This project joins together Erina Duganne, an art historian, and Muriel Hasbun, a photo-based and socially engaged artist and educator. “Art for the Future: Building Transnational Activism Through the Archive” puts the archive of the 1984 U.S. activist organization, Artists Call Against US Intervention in Central America, in dialogue with the archive of Galería el laberinto (1977-2001) in El Salvador so as to discover overlooked connections and hidden congruences, both visual as well as historical. Although Artists Call and Galería el laberinto were contemporaries, their founders and participants were mutually unaware of each other. In so doing, this transnational collaboration will not only bring these forgotten archives to light but also foster much needed conversations about visual alliances and solidarities between these two countries. Given today’s polarized political climate and dehumanizing rhetoric against Central Americans, such transnational dialogue is necessary more than ever, promising a more hopeful and restorative future.
How might archives be put in the service of art activism? “Art for the Future: Building Transnational Activism Through the Archive” uses the archive of the 1984 activist organization, Artists Call Against US Intervention in Central America, as starting point to build transnational solidarity between the United States and El Salvador. Begun in January 1984, in over 27 cities across the United States and Canada, Artists Call grew out of the friendships, solidarity networks, and political organizing between U.S. and Latin America artists and intellectuals dating back to the 1970s. Yet, while this organization stood in opposition to the longstanding history of U.S. intervention in the region and supported Central American self-determination, agency, and culture, a statement made by Lucy Lippard, one of the organization’s primary founders, during a trip to El Salvador in 1984, that “in the United States, El Salvador is nothing but war,” persists today. Almost four decades later, Salvadorans continue to be represented in the U.S. by reductive narratives of war, violence, and migratory “illegality.” Even worse, the cultural heritage of these two million Salvadorans remains largely unidentified and the solidarity efforts of Artists Call mostly forgotten.
To begin to address this situation, our project seeks to connect the Artists Call archive with another relatively unknown archive, that of Galería el laberinto. Founded in San Salvador in 1977, by Janine Janowski, this pioneering artist space flourished and became a haven for artists, writers, and intellectuals during one of the most difficult times in El Salvador’s history: its twelve-year civil war. Although Artists Call and Galería el laberinto shared many similar goals and were contemporaries, their founders and participants were mutually unaware of each other. “Art for the Future” will put these two archives in dialogue with one another so as to discover overlooked connections and hidden congruences, both visual as well as historical. In so doing, our project will not only bring these forgotten archives to light but also foster much needed conversations about unrecognized visual alliances and solidarities between these two countries. Given today’s polarized political climate, such transnational dialogue is necessary more than ever. Since Donald Trump took office in January 2017, Central Americans, one of the fastest growing populations of immigrants in the U.S., have been subjected to new draconian enforcement policies and threatened with the building of a wall along the U.S.-Mexico border. They have also been demonized as dangerous criminals, placed on expedited removal, and children have been removed from their families. Our transnational project seeks to counter this environment of fear and hate and, in its place, inspire future relationships, partnerships, and interchanges between artists and intellectuals in these two countries.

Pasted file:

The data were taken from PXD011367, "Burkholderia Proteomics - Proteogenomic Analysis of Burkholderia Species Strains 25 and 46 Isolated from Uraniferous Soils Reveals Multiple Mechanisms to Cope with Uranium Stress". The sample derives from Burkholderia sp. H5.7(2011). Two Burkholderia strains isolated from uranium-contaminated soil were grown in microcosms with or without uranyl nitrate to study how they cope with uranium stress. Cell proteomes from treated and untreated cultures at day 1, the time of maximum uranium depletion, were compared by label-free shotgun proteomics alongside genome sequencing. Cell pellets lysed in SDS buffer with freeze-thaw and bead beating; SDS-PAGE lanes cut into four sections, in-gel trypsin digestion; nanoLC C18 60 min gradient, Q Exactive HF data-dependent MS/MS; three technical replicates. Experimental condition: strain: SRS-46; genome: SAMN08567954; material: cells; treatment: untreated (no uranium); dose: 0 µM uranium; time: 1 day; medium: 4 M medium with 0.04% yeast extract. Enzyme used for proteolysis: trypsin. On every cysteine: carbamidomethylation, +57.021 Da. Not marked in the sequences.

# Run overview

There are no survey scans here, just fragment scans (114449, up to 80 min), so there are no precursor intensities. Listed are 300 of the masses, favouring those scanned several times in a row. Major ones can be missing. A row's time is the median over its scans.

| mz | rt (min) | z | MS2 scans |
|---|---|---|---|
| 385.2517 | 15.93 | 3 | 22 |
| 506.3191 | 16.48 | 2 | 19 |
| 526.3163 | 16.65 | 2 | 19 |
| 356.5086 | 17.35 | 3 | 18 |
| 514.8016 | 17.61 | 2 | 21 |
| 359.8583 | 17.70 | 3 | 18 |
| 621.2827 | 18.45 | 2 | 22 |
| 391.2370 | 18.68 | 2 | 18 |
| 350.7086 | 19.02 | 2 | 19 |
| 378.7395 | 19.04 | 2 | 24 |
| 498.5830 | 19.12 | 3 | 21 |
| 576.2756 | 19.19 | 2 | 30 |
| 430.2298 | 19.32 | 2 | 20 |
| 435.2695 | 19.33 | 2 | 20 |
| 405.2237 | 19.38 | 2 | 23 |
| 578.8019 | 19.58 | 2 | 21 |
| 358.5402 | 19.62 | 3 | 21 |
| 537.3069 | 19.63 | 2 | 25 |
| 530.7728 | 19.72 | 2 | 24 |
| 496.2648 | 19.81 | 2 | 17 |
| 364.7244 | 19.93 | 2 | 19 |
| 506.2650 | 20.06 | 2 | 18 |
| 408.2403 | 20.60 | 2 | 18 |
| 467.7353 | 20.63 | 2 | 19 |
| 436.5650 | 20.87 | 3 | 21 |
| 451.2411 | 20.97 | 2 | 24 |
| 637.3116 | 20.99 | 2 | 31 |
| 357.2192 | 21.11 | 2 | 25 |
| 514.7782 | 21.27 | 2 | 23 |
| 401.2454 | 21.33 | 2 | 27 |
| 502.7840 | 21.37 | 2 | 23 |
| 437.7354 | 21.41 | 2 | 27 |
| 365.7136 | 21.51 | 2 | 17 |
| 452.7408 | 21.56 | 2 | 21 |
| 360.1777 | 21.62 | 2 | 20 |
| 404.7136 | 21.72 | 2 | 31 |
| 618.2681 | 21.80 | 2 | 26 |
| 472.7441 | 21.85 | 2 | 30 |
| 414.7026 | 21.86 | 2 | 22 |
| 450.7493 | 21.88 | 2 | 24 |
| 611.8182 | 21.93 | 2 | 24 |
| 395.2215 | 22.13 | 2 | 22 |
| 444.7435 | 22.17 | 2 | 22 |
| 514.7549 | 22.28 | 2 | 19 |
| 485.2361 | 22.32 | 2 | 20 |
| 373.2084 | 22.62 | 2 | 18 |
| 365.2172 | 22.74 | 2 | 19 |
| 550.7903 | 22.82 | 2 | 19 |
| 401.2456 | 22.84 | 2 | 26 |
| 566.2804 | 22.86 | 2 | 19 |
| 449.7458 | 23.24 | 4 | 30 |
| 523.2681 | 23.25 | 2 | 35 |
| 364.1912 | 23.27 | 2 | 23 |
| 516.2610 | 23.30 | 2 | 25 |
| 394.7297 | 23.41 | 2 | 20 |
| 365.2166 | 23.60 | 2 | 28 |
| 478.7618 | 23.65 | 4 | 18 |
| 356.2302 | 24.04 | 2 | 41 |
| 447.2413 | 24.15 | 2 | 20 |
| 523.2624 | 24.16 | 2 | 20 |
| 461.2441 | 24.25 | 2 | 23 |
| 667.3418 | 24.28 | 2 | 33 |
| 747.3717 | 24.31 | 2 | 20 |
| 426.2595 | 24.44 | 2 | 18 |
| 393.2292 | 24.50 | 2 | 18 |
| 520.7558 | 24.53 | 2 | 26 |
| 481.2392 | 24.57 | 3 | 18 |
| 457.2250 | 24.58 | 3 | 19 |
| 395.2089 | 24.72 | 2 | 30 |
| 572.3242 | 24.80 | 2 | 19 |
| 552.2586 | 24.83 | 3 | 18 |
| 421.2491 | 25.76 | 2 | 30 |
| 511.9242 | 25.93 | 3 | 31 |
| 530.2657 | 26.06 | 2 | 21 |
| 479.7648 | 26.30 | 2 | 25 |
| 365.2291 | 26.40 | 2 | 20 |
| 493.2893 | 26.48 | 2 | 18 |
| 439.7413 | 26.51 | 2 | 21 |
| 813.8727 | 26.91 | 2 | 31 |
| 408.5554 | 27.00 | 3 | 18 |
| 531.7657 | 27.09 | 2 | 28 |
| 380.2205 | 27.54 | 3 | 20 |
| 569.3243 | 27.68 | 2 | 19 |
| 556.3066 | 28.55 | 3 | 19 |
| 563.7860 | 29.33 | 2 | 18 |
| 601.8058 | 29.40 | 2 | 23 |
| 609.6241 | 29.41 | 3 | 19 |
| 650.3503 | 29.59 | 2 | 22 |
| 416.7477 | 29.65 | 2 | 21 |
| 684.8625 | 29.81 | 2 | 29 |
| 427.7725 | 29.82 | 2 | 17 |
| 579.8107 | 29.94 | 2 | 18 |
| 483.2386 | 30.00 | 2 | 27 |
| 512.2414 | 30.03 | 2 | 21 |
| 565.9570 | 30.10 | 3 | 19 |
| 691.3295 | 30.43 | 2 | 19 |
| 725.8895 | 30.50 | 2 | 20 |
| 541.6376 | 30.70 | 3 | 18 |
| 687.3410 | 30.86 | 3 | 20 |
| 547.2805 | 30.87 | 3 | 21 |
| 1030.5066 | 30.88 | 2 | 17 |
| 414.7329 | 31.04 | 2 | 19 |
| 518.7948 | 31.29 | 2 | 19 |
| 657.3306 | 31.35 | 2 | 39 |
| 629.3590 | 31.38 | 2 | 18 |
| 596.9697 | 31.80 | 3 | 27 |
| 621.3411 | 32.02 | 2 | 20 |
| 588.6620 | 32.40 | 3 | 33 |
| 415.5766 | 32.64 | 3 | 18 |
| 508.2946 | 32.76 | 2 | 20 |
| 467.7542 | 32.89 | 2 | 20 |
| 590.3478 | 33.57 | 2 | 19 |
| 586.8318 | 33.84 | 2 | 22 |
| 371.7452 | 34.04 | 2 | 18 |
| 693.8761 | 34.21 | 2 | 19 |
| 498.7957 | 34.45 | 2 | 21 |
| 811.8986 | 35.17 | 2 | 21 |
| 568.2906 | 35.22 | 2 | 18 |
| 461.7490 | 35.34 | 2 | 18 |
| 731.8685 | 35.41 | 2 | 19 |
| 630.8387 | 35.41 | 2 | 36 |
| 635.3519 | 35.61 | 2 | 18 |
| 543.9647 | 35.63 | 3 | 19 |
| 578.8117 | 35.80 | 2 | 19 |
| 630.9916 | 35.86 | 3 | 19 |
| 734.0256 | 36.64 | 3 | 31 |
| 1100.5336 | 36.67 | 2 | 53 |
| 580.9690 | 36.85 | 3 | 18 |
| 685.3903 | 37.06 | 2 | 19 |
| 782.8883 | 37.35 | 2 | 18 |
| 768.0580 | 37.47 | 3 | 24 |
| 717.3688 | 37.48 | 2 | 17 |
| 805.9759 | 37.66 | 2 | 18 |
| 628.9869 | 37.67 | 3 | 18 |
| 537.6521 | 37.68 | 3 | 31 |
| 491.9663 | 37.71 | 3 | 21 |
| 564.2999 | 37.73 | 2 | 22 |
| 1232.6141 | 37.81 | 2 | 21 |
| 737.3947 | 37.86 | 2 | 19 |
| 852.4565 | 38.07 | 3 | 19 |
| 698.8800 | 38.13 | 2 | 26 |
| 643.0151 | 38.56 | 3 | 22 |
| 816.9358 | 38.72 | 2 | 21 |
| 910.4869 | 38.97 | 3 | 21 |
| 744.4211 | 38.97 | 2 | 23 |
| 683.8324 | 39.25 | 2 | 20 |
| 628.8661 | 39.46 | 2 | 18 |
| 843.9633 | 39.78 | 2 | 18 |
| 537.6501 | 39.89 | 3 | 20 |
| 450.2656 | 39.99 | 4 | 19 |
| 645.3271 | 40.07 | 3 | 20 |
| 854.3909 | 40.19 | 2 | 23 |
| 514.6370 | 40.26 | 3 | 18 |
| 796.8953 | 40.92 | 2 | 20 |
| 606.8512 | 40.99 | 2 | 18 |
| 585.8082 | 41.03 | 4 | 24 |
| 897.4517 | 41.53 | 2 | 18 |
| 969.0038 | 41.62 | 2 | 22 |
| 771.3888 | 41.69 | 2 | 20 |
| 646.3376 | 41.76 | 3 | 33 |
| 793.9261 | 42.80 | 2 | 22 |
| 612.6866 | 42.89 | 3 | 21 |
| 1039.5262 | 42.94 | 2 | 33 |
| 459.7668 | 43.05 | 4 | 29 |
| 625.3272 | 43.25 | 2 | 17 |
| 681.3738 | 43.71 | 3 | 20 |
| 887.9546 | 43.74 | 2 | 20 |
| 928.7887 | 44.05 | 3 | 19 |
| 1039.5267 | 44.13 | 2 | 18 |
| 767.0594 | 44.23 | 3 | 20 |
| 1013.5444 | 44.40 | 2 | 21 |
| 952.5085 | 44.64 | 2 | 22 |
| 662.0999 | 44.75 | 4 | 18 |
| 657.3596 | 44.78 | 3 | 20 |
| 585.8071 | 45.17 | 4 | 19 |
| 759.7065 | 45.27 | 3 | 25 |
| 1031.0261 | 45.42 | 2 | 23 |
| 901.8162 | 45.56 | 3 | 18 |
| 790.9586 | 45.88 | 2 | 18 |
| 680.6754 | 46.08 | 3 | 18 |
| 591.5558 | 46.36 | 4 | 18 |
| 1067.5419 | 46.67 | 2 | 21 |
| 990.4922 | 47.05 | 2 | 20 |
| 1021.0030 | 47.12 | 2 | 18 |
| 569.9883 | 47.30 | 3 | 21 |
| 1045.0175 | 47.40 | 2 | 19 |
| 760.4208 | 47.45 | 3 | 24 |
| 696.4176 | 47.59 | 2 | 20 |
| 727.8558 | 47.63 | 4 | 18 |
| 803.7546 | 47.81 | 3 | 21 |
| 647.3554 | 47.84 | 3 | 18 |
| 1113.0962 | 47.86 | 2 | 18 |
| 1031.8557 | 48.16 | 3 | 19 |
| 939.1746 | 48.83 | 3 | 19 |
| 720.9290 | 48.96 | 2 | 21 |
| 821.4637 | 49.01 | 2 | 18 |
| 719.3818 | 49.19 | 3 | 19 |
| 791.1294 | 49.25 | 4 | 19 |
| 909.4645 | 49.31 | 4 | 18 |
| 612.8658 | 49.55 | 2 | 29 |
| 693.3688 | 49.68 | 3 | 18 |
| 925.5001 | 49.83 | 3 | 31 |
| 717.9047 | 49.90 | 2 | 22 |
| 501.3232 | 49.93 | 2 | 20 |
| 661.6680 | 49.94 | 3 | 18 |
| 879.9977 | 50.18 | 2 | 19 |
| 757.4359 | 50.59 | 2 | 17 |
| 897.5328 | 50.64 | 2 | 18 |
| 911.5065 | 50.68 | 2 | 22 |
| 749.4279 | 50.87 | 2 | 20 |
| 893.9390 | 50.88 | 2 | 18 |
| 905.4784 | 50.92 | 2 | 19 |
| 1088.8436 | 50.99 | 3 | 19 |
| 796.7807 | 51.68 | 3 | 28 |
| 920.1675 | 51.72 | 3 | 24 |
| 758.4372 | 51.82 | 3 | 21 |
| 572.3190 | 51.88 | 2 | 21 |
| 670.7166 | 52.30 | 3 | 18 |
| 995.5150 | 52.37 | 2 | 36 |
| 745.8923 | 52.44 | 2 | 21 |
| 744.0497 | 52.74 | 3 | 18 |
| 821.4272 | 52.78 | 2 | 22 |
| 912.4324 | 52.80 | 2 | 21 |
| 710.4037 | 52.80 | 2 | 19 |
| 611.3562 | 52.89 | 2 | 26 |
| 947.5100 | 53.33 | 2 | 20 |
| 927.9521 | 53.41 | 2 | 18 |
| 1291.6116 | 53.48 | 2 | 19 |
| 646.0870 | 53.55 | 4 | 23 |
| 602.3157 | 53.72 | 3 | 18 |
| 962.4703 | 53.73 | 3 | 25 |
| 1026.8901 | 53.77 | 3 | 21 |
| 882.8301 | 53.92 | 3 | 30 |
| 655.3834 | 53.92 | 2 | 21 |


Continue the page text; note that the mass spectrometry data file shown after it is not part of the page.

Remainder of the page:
Hasbun and Duganne are uniquely qualified to work on this project together. Hasbun, a photo-based and socially engaged artist and educator, is the daughter of Janowski, the founder of Galería el laberinto. After her mother’s death in 2012, Hasbun has dedicated her own art and teaching practice to disseminate the vanguard role that el laberinto played during the wars years in El Salvador. She continues to create interactive art installations that promote safe spaces and cultural memory, now through the el laberinto archive of Central American art. Duganne, an art historian who teaches at Texas State University, is currently working on an exhibition and book-length monograph on transnational visual practices, or what she calls visual solidarities. The Artists Call archive forms an essential part of that project. To push their respective projects further and think about how they might collaboratively produce transnational models of pedagogy, outreach, and research, Hasbun and Duganne began to collaborate. Their first partnership, informed by art history, art practice, as well as personal history, will take place in February as part of a College Art Association session on the archives of Lucy Lippard.
Hasbun and Duganne will extend this alliance by working together on a project that uses the archive of el laberinto to explore the relative absence of Central American art and artists from Artists Call. The project will incorporate both Duganne’s research and writing as well as Hasbun’s art and will be published as part of the exhibition catalogue that Duganne is editing on the legacy of Artists Call.